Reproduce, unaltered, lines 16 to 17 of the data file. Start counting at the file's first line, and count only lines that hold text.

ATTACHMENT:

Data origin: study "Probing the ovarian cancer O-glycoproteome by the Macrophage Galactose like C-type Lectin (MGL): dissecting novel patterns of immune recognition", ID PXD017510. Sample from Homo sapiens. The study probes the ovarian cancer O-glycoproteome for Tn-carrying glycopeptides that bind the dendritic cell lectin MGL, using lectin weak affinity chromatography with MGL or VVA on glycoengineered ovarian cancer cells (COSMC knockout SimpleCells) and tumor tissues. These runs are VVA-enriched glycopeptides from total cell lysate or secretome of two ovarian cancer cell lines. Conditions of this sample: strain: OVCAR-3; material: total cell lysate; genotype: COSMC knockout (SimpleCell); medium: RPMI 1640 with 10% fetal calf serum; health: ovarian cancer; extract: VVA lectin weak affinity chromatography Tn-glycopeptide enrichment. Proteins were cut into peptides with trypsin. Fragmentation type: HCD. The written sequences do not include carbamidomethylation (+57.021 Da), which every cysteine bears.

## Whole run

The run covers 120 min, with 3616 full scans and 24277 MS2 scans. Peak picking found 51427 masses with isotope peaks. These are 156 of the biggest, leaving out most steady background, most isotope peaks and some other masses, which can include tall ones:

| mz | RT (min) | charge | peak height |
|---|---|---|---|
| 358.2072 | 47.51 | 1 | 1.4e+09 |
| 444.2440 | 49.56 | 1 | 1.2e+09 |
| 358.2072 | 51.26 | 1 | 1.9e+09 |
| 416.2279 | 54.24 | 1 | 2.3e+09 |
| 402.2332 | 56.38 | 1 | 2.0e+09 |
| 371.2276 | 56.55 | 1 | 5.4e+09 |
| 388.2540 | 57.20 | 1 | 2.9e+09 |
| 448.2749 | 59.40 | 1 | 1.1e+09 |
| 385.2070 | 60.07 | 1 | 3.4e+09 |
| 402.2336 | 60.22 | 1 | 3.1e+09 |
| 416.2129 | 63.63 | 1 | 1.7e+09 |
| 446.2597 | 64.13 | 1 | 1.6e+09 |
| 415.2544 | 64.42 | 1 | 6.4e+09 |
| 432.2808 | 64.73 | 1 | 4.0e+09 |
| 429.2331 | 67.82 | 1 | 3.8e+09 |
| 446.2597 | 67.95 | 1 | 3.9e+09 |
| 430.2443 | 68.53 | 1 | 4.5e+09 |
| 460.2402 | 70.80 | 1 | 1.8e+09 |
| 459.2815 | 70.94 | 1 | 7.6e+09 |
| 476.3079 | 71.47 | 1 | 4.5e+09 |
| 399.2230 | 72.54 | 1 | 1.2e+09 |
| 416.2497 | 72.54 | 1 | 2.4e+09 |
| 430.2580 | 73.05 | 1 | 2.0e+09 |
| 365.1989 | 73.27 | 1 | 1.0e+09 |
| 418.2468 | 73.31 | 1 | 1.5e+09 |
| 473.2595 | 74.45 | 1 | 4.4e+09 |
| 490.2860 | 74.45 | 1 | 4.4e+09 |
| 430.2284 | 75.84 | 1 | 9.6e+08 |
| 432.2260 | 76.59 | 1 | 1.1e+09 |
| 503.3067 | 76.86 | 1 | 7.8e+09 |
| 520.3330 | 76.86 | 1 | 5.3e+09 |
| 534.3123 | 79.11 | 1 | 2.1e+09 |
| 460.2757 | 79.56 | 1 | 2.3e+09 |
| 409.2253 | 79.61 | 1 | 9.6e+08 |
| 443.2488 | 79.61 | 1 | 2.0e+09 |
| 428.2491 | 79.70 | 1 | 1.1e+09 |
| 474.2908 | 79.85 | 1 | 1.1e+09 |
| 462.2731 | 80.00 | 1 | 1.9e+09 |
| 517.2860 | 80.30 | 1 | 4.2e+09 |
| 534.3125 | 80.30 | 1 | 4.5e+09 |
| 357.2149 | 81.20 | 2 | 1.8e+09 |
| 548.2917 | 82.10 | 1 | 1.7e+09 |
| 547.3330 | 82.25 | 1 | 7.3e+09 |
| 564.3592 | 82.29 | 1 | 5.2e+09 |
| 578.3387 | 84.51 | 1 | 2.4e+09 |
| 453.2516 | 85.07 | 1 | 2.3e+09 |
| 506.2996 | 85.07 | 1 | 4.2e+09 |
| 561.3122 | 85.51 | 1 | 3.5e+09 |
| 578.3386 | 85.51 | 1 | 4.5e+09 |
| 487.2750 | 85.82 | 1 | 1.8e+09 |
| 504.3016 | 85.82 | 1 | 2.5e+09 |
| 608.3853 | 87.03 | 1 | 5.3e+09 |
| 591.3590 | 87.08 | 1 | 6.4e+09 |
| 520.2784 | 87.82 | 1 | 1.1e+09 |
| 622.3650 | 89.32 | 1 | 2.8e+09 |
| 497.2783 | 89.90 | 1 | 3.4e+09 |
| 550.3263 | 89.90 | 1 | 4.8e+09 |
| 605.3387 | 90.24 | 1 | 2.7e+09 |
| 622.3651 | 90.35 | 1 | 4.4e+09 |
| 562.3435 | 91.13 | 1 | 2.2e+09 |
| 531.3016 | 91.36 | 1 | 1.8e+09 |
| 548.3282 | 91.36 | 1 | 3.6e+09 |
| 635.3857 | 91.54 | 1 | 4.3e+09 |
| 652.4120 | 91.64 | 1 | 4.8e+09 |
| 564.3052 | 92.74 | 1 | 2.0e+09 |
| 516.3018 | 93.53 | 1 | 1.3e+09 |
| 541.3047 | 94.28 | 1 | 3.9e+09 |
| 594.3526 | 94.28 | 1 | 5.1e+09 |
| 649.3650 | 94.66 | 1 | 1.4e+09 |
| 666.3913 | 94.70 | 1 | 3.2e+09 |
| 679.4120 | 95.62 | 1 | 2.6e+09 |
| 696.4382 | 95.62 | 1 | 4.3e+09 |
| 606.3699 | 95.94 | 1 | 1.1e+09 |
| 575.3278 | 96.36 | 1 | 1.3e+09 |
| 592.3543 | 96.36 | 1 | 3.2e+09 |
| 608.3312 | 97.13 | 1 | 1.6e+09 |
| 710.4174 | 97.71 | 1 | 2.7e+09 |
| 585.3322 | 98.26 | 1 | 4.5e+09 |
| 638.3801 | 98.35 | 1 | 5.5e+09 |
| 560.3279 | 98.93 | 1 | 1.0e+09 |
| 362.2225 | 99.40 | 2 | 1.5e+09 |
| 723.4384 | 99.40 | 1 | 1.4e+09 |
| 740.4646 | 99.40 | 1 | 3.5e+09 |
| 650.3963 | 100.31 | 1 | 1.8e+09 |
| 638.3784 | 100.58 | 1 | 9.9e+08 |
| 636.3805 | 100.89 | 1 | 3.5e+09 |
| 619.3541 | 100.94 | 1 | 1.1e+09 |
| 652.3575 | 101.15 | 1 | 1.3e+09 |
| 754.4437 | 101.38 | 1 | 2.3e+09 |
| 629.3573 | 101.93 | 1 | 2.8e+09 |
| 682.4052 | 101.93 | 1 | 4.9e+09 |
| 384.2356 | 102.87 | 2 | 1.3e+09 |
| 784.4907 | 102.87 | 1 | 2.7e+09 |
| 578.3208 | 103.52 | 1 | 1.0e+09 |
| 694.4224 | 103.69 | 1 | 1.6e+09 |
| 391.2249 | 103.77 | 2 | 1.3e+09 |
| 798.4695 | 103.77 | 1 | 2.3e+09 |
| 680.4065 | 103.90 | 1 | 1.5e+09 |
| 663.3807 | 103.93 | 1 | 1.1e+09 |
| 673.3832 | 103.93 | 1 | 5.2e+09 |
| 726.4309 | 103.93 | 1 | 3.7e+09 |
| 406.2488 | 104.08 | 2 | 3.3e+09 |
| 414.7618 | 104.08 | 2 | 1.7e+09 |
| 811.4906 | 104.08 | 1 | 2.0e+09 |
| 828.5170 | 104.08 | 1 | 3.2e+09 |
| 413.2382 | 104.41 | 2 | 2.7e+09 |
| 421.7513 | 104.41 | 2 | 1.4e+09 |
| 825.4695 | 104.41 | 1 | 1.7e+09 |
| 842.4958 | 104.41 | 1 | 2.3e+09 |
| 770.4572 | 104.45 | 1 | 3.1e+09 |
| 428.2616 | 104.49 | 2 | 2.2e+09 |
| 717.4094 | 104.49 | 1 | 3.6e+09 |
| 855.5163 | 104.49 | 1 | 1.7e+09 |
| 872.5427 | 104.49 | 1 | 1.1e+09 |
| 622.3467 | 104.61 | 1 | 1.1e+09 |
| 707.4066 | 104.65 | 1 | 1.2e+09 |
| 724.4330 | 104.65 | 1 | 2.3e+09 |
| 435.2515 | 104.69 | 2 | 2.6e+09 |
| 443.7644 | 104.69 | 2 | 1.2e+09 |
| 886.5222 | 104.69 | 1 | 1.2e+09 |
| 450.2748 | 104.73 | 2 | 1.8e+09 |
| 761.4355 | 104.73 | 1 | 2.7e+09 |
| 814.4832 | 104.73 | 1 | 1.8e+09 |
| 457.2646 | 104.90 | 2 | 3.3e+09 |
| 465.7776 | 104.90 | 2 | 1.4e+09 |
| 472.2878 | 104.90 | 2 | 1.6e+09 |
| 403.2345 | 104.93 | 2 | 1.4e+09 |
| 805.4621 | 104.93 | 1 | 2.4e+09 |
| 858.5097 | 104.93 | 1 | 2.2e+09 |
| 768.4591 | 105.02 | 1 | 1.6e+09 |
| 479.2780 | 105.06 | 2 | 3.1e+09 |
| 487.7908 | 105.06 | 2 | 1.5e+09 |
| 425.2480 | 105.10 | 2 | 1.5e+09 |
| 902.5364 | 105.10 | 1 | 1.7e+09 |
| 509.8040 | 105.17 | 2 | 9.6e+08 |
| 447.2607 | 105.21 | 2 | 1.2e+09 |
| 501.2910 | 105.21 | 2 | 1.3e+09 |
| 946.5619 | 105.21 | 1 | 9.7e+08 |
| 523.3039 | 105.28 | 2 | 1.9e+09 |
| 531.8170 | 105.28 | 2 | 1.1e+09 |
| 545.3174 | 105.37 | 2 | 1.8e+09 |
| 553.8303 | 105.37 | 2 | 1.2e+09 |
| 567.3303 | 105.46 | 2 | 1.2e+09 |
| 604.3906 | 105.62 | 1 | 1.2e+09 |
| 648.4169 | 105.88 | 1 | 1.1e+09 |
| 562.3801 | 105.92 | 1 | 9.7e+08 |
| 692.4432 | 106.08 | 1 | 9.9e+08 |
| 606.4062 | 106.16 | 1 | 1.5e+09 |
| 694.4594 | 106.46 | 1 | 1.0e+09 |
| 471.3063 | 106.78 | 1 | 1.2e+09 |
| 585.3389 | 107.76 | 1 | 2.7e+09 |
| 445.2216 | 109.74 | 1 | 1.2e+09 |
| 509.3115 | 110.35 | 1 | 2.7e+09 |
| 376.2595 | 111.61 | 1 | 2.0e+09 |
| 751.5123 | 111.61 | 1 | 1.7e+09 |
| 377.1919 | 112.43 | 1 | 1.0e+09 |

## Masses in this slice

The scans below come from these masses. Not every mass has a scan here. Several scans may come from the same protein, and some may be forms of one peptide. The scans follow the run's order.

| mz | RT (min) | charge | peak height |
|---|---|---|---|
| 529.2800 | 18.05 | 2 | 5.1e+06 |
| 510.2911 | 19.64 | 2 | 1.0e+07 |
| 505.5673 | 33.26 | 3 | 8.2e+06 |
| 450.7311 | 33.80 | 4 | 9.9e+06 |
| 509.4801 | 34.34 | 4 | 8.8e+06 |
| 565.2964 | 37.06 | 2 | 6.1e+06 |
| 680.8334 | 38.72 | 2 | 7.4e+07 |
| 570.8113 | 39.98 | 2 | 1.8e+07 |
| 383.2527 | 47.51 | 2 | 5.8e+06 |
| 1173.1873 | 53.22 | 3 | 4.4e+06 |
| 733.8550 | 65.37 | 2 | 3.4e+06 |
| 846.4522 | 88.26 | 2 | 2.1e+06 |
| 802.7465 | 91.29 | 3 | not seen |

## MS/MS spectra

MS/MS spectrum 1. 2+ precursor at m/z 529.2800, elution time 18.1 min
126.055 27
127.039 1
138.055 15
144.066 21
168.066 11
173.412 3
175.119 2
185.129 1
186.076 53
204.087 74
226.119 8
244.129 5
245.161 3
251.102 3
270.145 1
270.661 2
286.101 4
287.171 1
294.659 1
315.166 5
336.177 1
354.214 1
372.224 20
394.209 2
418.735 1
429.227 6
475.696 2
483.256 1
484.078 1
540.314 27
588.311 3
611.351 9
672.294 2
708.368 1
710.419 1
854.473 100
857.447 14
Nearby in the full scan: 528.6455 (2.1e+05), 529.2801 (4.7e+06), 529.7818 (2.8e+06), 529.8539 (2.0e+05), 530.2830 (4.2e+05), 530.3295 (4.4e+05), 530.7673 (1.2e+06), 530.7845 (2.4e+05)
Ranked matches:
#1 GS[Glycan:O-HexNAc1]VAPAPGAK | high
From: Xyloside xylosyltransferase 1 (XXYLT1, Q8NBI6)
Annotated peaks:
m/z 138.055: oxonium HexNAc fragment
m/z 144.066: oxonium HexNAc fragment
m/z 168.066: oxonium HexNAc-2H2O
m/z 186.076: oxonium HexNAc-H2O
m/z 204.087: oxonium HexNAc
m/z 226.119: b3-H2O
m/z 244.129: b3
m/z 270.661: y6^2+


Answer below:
| 416.2129 | 63.63 | 1 | 1.7e+09 |
| 446.2597 | 64.13 | 1 | 1.6e+09 |